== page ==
A black-and-white photograph in the lobby of the new 77 South restaurant in Leawood shows a handsome couple. She's a vivacious-looking blonde with big, bouncy hair; he has serious sideburns and wears one of the natty polyester jacket-and-pants combinations known in the 1970s as a leisure suit.
You need to study this photograph to truly appreciate the concept of 77 South, a restaurant that exists as a kind of tribute to this snazzy couple: Sleepy and Cynthia Arnold, the groovy creators of a long-forgotten disco called 77 South that operated for several swingin' years at 77th Street and Troost.
The nightclub was sold in 1980, about the same time that disco was falling out of favor. When disco died, a whole cultural identity fizzled out — taking 77 South with it. I know: I worked at an ill-fated disco restaurant that opened in 1979, precisely when the disco phenomenon peaked. The restaurant was passé practically before it opened.
But the distinctive music and fashion of the era were hot stuff in 1971 when the Arnolds opened 77 South. Its illuminated dance floor (the first in the area) was the same kind that John Travolta later spun around on in Saturday Night Fever. Sleepy's son, Chris Arnold, was just a toddler in 1971, but even today he remembers the colored lights under the dance floor and the beat of the music.
Chris Arnold is now 43 years old. His mother, Cynthia, is deceased, and Sleepy (who would go on to own another nightclub, Yesterdays, also on Troost) is long retired. But when Chris and his business partner, Mike Howell (a former general manager at J. Gilbert's), took over the lease of a vacant venue at 5041 West 135th Street, they brought disco with them.
The location, which opened as a Jimmy Buffet's Cheeseburger in Paradise and later became Tannahs Asian Bistro, has a demographic primarily of baby boomers, the very generation that loved and then abandoned the likes of Donna Summer, Barry White, and KC and the Sunshine Band.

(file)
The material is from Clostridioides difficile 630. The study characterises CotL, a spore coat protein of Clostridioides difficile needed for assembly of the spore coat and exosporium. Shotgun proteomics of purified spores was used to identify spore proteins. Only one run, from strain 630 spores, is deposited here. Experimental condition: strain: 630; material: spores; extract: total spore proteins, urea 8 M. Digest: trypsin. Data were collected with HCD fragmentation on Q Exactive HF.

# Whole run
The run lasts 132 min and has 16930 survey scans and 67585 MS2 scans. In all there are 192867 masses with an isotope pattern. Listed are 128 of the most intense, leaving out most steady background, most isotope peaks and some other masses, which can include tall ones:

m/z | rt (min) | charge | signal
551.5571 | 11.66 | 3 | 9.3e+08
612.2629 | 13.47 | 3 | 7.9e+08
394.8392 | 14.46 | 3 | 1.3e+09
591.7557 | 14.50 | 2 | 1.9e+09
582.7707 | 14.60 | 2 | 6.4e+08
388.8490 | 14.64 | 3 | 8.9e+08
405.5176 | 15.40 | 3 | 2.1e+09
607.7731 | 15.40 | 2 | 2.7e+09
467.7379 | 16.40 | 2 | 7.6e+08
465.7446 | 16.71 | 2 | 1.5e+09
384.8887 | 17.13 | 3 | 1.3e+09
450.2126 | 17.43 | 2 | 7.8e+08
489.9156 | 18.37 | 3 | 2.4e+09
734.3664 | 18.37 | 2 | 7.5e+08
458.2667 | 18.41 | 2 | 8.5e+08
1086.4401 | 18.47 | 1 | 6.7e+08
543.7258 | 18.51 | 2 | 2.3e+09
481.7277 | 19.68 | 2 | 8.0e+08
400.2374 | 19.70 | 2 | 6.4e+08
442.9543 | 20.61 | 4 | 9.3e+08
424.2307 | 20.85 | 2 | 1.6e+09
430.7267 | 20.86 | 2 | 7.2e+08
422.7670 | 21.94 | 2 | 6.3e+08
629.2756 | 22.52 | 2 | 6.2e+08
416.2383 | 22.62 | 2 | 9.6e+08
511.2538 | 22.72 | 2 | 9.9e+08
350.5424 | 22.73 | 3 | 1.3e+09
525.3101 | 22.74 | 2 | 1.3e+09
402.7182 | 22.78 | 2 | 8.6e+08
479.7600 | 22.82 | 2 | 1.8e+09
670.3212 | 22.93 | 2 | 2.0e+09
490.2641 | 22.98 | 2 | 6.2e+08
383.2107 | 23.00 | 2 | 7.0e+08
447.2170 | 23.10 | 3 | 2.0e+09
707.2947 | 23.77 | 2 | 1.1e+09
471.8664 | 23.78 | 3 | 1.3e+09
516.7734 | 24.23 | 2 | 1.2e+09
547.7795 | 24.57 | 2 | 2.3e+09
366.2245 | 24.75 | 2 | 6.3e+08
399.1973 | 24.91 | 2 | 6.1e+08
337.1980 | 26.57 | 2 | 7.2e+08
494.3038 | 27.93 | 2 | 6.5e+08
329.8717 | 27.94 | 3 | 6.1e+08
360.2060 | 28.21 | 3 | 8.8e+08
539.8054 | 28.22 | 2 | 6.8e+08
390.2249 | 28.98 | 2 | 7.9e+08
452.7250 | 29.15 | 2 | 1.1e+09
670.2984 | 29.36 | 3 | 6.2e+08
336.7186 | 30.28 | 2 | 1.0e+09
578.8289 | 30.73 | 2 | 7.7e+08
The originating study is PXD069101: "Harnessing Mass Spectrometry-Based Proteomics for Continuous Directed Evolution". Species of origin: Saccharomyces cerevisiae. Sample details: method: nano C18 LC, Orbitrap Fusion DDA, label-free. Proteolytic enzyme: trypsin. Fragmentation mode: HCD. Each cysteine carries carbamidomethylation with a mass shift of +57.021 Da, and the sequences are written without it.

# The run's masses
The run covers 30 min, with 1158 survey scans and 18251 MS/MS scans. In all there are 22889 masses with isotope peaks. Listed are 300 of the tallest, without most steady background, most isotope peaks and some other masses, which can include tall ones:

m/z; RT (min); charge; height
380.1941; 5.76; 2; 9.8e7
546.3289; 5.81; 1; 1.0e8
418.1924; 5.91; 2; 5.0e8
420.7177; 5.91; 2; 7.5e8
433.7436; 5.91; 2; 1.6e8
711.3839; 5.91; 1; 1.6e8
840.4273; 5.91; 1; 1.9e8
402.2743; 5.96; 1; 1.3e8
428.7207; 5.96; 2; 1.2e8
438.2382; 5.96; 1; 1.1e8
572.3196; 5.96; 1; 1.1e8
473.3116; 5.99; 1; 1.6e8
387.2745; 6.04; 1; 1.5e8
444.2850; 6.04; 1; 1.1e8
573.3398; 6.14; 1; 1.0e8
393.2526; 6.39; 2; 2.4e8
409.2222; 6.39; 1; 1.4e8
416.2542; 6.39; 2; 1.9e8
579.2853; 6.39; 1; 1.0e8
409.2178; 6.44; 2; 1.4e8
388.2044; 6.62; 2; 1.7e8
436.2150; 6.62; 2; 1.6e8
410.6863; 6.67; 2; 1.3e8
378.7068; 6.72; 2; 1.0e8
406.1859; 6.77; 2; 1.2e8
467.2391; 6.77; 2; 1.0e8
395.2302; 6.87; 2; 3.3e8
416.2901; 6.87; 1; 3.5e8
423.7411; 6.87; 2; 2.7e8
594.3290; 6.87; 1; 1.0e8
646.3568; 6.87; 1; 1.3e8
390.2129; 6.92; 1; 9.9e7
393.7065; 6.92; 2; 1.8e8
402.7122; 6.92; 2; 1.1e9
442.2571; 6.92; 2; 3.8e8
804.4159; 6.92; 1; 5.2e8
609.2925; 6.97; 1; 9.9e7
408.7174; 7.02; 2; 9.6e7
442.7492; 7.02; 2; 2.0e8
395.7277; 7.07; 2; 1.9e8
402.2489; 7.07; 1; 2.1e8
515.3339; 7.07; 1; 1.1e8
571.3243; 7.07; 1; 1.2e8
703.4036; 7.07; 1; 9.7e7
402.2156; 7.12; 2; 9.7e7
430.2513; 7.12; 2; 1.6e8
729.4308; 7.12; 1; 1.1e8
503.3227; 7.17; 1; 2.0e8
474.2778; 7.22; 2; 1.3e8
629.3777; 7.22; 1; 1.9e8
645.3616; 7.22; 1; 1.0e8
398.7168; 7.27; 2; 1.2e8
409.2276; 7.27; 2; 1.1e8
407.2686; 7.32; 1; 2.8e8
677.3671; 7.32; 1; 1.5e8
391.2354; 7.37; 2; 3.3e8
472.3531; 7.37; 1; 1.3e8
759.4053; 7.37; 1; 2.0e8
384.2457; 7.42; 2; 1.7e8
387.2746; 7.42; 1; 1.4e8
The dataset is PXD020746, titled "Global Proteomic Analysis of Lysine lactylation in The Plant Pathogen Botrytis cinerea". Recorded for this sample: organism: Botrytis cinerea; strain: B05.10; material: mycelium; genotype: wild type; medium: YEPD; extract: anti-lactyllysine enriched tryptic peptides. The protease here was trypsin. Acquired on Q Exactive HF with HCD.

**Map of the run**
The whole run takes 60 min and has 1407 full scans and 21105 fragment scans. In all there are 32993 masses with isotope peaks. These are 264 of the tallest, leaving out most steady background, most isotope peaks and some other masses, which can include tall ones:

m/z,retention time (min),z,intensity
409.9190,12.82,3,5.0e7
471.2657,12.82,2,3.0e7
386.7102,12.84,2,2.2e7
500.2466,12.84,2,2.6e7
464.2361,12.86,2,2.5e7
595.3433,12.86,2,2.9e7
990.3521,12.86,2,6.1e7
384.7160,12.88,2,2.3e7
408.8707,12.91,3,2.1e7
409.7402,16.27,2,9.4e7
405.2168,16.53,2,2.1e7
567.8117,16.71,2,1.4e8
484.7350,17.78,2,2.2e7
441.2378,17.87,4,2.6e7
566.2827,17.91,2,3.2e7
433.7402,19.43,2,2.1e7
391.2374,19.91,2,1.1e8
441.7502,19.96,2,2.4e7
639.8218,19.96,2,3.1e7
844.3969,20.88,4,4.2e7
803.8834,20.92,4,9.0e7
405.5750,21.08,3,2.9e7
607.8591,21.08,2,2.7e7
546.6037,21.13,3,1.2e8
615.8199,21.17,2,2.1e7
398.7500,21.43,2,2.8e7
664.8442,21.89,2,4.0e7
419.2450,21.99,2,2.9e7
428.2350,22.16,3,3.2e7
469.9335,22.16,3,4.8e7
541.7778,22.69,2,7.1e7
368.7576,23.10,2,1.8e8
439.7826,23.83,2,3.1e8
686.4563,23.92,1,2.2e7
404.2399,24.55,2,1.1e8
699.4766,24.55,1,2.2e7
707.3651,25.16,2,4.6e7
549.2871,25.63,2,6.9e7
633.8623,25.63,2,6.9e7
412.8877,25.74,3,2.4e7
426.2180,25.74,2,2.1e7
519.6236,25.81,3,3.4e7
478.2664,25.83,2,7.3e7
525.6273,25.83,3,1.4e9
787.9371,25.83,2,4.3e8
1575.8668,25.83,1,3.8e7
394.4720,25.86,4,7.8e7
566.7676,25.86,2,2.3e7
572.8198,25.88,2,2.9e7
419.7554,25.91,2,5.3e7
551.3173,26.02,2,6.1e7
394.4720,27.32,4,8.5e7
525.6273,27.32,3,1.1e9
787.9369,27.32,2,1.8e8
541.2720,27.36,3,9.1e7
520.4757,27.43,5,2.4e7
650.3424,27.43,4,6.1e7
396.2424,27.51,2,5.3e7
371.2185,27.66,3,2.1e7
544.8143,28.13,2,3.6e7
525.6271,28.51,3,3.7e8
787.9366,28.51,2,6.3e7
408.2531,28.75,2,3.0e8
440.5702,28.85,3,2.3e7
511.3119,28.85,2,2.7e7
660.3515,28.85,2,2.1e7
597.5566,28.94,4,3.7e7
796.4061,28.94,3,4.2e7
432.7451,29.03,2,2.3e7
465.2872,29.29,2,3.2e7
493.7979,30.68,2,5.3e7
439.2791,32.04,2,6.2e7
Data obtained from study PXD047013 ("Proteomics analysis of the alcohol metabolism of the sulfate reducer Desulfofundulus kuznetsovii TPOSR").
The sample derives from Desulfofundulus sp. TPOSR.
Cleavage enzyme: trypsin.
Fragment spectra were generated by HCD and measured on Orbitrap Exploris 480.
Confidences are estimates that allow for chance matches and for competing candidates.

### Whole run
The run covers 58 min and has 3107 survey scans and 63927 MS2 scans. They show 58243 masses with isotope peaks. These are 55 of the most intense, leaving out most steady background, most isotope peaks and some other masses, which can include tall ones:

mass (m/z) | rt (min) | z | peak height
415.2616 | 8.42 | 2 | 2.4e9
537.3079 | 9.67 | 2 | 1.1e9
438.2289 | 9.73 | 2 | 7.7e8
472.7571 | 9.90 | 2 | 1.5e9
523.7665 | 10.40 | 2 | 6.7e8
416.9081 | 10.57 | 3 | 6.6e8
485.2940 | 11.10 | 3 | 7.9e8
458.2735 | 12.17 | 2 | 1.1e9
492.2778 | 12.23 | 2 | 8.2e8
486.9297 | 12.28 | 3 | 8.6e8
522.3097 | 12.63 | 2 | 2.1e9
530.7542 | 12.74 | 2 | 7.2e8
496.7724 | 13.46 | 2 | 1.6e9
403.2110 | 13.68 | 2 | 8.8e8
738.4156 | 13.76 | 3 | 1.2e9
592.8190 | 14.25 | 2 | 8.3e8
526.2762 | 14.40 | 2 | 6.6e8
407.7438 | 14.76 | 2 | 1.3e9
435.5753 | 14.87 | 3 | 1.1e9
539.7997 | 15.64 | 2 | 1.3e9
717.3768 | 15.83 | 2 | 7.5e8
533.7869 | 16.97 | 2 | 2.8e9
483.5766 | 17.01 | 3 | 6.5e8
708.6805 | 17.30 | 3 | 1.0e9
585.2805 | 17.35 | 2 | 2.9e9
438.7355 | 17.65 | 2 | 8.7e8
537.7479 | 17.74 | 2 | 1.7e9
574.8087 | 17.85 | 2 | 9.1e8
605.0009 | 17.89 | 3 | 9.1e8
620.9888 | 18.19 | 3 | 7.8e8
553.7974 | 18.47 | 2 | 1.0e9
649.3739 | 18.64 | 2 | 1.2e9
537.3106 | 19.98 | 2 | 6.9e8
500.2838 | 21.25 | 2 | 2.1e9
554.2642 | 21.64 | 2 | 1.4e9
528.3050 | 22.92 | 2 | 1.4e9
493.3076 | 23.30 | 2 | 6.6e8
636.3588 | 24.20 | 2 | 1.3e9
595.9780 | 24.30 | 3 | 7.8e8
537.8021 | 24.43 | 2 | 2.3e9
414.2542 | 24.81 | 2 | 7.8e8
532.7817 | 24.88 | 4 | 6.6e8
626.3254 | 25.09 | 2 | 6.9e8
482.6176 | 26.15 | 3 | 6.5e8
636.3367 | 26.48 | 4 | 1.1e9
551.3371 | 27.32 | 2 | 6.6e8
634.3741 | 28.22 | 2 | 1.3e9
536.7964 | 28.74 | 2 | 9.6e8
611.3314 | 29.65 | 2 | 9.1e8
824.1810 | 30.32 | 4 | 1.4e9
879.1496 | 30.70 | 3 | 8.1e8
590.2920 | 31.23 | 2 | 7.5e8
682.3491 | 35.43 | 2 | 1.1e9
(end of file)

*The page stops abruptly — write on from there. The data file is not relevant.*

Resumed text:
Arnold decided that a restaurant with upscale food, a modest dance floor and a 1970s soundtrack might be a popular counterpoint to another operation directed at the boomer crowd: the Gaslight Grill, a combination jazz club and restaurant a few blocks away. Both restaurants offer live music, a relatively sophisticated menu, smooth service and Sunday brunch. A friend of mine who has dined in both restaurants calls them throwbacks to a time when going out to eat was its own entertainment. "These restaurants are for the anti-Cheddars crowd," she says.
Both restaurants are definitely designed for Leawood's older clientele, though the food at the two-month-old 77 South isn't outrageously expensive. Most of the dinner entrees are under $20, and the pasta dishes average even less.
I can't believe that former Granite City chef Bill Eck, who oversees the 77 South kitchen, intentionally added the same dishes that I remember from restaurant menus of the 1970s: stuffed mushrooms, baked brie and lobster tail. (Eck deep-fries his tail, however, which would have been heresy during the Carter administration.) I don't know what provokes a more frightening flashback: eating gooey, molten brie baked in a pastry wrapper (it looks like a blintz, actually) or hearing Donna Summer moan "Love to Love You, Baby" while eating the brie. The only things missing — for me, anyway — are the drugs and a 30-inch waistline.
Many more waistlines than just mine were under assault as early as the 1970s, when the concept of a sumptuous Sunday brunch was at its pinnacle. People were hungry after a night of shaking their groove things and God only knows what else. I've eaten much more elaborate brunches than the spread laid out at 77 South, but this one has its own peculiar charm. The Mexican-inspired egg casserole defies description, but it's preferable to a prime rib that, the day I sampled it, looked gorgeous but was almost too sinewy to cut with a steak knife.